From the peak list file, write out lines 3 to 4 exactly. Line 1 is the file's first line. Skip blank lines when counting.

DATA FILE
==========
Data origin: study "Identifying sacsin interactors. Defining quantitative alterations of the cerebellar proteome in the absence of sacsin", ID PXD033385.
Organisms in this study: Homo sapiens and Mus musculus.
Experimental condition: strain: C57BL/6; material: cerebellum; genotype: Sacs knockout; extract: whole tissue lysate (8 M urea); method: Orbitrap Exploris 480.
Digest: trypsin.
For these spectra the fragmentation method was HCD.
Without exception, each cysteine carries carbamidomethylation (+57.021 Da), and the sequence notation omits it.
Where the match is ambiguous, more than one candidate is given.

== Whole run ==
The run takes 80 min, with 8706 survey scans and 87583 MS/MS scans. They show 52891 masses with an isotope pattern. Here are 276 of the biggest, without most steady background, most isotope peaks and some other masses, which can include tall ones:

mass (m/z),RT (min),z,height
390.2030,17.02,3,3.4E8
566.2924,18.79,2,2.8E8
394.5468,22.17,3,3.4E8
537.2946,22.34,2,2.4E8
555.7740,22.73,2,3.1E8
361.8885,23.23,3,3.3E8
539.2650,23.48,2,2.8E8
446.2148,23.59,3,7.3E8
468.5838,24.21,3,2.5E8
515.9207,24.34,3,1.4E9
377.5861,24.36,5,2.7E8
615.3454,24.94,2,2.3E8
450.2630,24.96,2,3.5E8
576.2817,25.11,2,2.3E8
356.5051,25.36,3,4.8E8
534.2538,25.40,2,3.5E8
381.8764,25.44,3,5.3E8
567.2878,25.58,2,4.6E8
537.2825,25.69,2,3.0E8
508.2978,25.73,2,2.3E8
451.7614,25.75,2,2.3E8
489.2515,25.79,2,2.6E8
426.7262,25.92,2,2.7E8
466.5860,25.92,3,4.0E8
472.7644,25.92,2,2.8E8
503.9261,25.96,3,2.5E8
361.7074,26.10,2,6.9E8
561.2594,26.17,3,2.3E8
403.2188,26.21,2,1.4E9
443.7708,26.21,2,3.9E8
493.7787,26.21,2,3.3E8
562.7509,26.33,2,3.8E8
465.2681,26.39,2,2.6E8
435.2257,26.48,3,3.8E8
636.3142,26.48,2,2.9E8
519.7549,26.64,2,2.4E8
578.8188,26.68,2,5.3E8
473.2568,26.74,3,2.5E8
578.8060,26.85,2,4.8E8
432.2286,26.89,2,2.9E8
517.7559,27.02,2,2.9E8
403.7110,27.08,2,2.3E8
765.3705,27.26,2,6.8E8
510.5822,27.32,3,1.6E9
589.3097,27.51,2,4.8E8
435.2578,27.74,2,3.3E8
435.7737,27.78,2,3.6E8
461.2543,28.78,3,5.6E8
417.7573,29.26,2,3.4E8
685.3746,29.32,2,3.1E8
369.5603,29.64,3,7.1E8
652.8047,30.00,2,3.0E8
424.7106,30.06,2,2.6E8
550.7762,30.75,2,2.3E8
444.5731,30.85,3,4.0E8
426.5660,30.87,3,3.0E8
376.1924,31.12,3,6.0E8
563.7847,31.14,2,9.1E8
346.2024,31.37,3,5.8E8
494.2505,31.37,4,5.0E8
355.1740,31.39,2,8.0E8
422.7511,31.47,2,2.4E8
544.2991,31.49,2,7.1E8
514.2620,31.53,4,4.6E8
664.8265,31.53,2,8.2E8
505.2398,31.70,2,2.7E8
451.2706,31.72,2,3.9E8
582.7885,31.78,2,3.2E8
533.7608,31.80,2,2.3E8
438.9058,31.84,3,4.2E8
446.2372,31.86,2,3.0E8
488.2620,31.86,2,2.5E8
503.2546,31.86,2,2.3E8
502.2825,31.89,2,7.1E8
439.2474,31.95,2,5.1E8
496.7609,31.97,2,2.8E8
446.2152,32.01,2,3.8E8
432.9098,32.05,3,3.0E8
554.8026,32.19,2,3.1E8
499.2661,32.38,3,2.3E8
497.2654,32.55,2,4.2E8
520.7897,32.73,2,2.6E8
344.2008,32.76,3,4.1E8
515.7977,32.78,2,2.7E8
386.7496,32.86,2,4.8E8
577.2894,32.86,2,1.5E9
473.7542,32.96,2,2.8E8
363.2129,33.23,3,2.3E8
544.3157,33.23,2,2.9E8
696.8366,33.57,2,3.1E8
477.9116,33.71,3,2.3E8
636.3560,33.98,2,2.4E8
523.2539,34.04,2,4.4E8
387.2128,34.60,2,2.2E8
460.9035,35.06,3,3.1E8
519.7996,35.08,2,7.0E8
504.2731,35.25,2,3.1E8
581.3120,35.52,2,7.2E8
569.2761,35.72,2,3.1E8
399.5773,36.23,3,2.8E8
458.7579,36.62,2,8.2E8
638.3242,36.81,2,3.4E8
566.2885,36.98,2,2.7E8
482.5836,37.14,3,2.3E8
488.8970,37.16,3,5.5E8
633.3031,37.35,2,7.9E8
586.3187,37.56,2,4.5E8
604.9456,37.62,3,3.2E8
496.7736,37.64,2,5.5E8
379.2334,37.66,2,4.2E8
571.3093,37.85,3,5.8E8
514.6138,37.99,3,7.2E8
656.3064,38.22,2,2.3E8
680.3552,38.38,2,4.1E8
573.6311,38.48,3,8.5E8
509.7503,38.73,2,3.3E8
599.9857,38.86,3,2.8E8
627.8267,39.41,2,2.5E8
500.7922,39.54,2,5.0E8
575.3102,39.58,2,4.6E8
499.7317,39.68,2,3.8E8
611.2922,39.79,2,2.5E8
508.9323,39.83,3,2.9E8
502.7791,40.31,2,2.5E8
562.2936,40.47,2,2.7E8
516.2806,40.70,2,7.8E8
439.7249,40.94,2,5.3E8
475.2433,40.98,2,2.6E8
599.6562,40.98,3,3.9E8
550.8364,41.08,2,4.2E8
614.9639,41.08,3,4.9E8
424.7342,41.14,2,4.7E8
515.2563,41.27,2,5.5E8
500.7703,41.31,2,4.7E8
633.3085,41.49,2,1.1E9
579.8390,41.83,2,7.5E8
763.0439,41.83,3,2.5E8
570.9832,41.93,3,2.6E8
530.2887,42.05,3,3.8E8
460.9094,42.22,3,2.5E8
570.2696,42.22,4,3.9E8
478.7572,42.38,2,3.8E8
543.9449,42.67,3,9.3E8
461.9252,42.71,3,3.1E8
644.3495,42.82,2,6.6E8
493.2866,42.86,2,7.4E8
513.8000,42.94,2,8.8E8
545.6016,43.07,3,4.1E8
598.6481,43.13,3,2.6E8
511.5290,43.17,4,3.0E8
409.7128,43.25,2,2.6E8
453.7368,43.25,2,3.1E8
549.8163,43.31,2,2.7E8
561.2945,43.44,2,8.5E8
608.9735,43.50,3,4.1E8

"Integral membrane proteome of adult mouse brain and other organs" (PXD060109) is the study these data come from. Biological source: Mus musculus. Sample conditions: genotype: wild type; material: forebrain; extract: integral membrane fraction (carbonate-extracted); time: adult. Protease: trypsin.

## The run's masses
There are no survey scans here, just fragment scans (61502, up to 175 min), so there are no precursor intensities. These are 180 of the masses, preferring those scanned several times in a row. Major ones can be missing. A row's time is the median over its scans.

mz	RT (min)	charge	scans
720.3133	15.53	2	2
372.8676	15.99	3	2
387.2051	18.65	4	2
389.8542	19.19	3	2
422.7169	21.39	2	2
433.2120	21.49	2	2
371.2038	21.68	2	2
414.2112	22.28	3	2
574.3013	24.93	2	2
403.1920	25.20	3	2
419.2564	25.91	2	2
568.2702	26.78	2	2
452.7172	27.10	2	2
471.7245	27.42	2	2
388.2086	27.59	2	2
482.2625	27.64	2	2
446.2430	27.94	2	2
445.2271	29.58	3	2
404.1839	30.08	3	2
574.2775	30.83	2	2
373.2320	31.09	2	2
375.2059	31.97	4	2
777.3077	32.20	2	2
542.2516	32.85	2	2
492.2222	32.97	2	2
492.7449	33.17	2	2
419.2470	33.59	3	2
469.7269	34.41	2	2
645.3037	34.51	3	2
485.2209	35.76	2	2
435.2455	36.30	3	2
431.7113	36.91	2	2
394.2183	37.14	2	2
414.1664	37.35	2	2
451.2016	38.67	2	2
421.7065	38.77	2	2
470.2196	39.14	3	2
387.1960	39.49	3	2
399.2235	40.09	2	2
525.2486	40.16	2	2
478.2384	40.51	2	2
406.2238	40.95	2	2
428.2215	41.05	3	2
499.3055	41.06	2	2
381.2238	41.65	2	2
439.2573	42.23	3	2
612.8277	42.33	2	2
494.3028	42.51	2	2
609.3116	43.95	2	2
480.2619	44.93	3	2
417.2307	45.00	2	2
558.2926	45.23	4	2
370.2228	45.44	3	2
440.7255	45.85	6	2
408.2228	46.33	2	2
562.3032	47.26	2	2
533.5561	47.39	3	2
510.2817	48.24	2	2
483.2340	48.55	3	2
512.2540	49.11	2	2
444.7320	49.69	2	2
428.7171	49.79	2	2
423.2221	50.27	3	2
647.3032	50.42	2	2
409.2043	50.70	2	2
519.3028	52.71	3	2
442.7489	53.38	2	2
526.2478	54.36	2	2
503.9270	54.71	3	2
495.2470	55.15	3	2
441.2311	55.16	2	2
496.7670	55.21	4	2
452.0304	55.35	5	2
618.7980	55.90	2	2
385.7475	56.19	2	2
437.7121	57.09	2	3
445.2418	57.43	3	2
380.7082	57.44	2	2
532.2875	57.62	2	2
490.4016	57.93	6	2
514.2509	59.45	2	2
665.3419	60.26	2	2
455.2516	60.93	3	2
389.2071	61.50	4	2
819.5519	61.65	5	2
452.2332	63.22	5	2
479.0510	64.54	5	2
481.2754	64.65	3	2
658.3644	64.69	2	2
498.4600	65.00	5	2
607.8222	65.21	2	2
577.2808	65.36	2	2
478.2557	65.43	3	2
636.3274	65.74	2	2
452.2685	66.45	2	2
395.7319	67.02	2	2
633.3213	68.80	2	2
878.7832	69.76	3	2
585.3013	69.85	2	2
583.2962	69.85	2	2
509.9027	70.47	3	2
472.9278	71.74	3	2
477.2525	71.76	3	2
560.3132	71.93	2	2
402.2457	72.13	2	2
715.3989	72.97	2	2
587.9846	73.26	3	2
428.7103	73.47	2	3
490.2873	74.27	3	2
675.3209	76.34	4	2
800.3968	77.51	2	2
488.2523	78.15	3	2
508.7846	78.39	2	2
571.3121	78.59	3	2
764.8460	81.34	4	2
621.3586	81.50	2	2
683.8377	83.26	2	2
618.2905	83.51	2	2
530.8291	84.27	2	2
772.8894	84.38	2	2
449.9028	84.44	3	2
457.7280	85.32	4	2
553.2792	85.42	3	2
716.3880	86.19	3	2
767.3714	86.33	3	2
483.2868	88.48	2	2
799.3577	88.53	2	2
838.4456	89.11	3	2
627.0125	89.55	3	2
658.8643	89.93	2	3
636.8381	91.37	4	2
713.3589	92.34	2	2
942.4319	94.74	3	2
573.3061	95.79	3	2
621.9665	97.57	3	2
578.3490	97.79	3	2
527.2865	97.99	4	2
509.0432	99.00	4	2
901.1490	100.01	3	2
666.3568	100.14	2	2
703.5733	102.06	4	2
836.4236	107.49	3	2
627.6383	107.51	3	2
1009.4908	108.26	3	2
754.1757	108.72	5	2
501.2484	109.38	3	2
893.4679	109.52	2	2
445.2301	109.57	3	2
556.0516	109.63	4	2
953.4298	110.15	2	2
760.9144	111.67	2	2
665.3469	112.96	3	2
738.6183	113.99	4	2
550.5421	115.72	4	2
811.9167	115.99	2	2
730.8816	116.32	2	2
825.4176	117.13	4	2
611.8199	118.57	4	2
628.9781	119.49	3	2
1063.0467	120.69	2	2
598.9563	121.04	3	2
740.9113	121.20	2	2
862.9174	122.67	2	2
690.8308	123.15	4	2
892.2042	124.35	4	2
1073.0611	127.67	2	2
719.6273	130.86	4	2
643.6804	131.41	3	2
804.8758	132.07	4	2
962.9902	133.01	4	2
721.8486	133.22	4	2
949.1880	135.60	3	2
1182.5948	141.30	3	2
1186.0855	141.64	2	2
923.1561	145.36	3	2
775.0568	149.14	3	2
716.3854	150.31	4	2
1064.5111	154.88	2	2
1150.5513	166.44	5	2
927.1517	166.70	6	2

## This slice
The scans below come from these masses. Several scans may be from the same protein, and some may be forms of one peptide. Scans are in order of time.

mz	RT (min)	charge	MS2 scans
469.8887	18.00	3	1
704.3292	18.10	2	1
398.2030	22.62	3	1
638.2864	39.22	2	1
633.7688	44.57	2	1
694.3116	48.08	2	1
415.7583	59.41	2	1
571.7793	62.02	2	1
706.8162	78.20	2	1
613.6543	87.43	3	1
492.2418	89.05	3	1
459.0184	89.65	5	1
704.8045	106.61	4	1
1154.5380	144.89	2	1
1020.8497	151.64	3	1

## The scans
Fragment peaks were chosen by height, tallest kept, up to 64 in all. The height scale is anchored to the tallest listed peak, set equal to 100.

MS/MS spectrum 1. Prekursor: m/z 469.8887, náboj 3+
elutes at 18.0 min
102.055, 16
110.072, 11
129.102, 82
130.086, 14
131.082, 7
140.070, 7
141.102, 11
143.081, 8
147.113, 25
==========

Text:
Experimental condition: strain: C57BL/6; material: cerebellum; genotype: Sacs knockout; extract: whole tissue lysate (8 M urea); method: Orbitrap Exploris 480.
Digest: trypsin.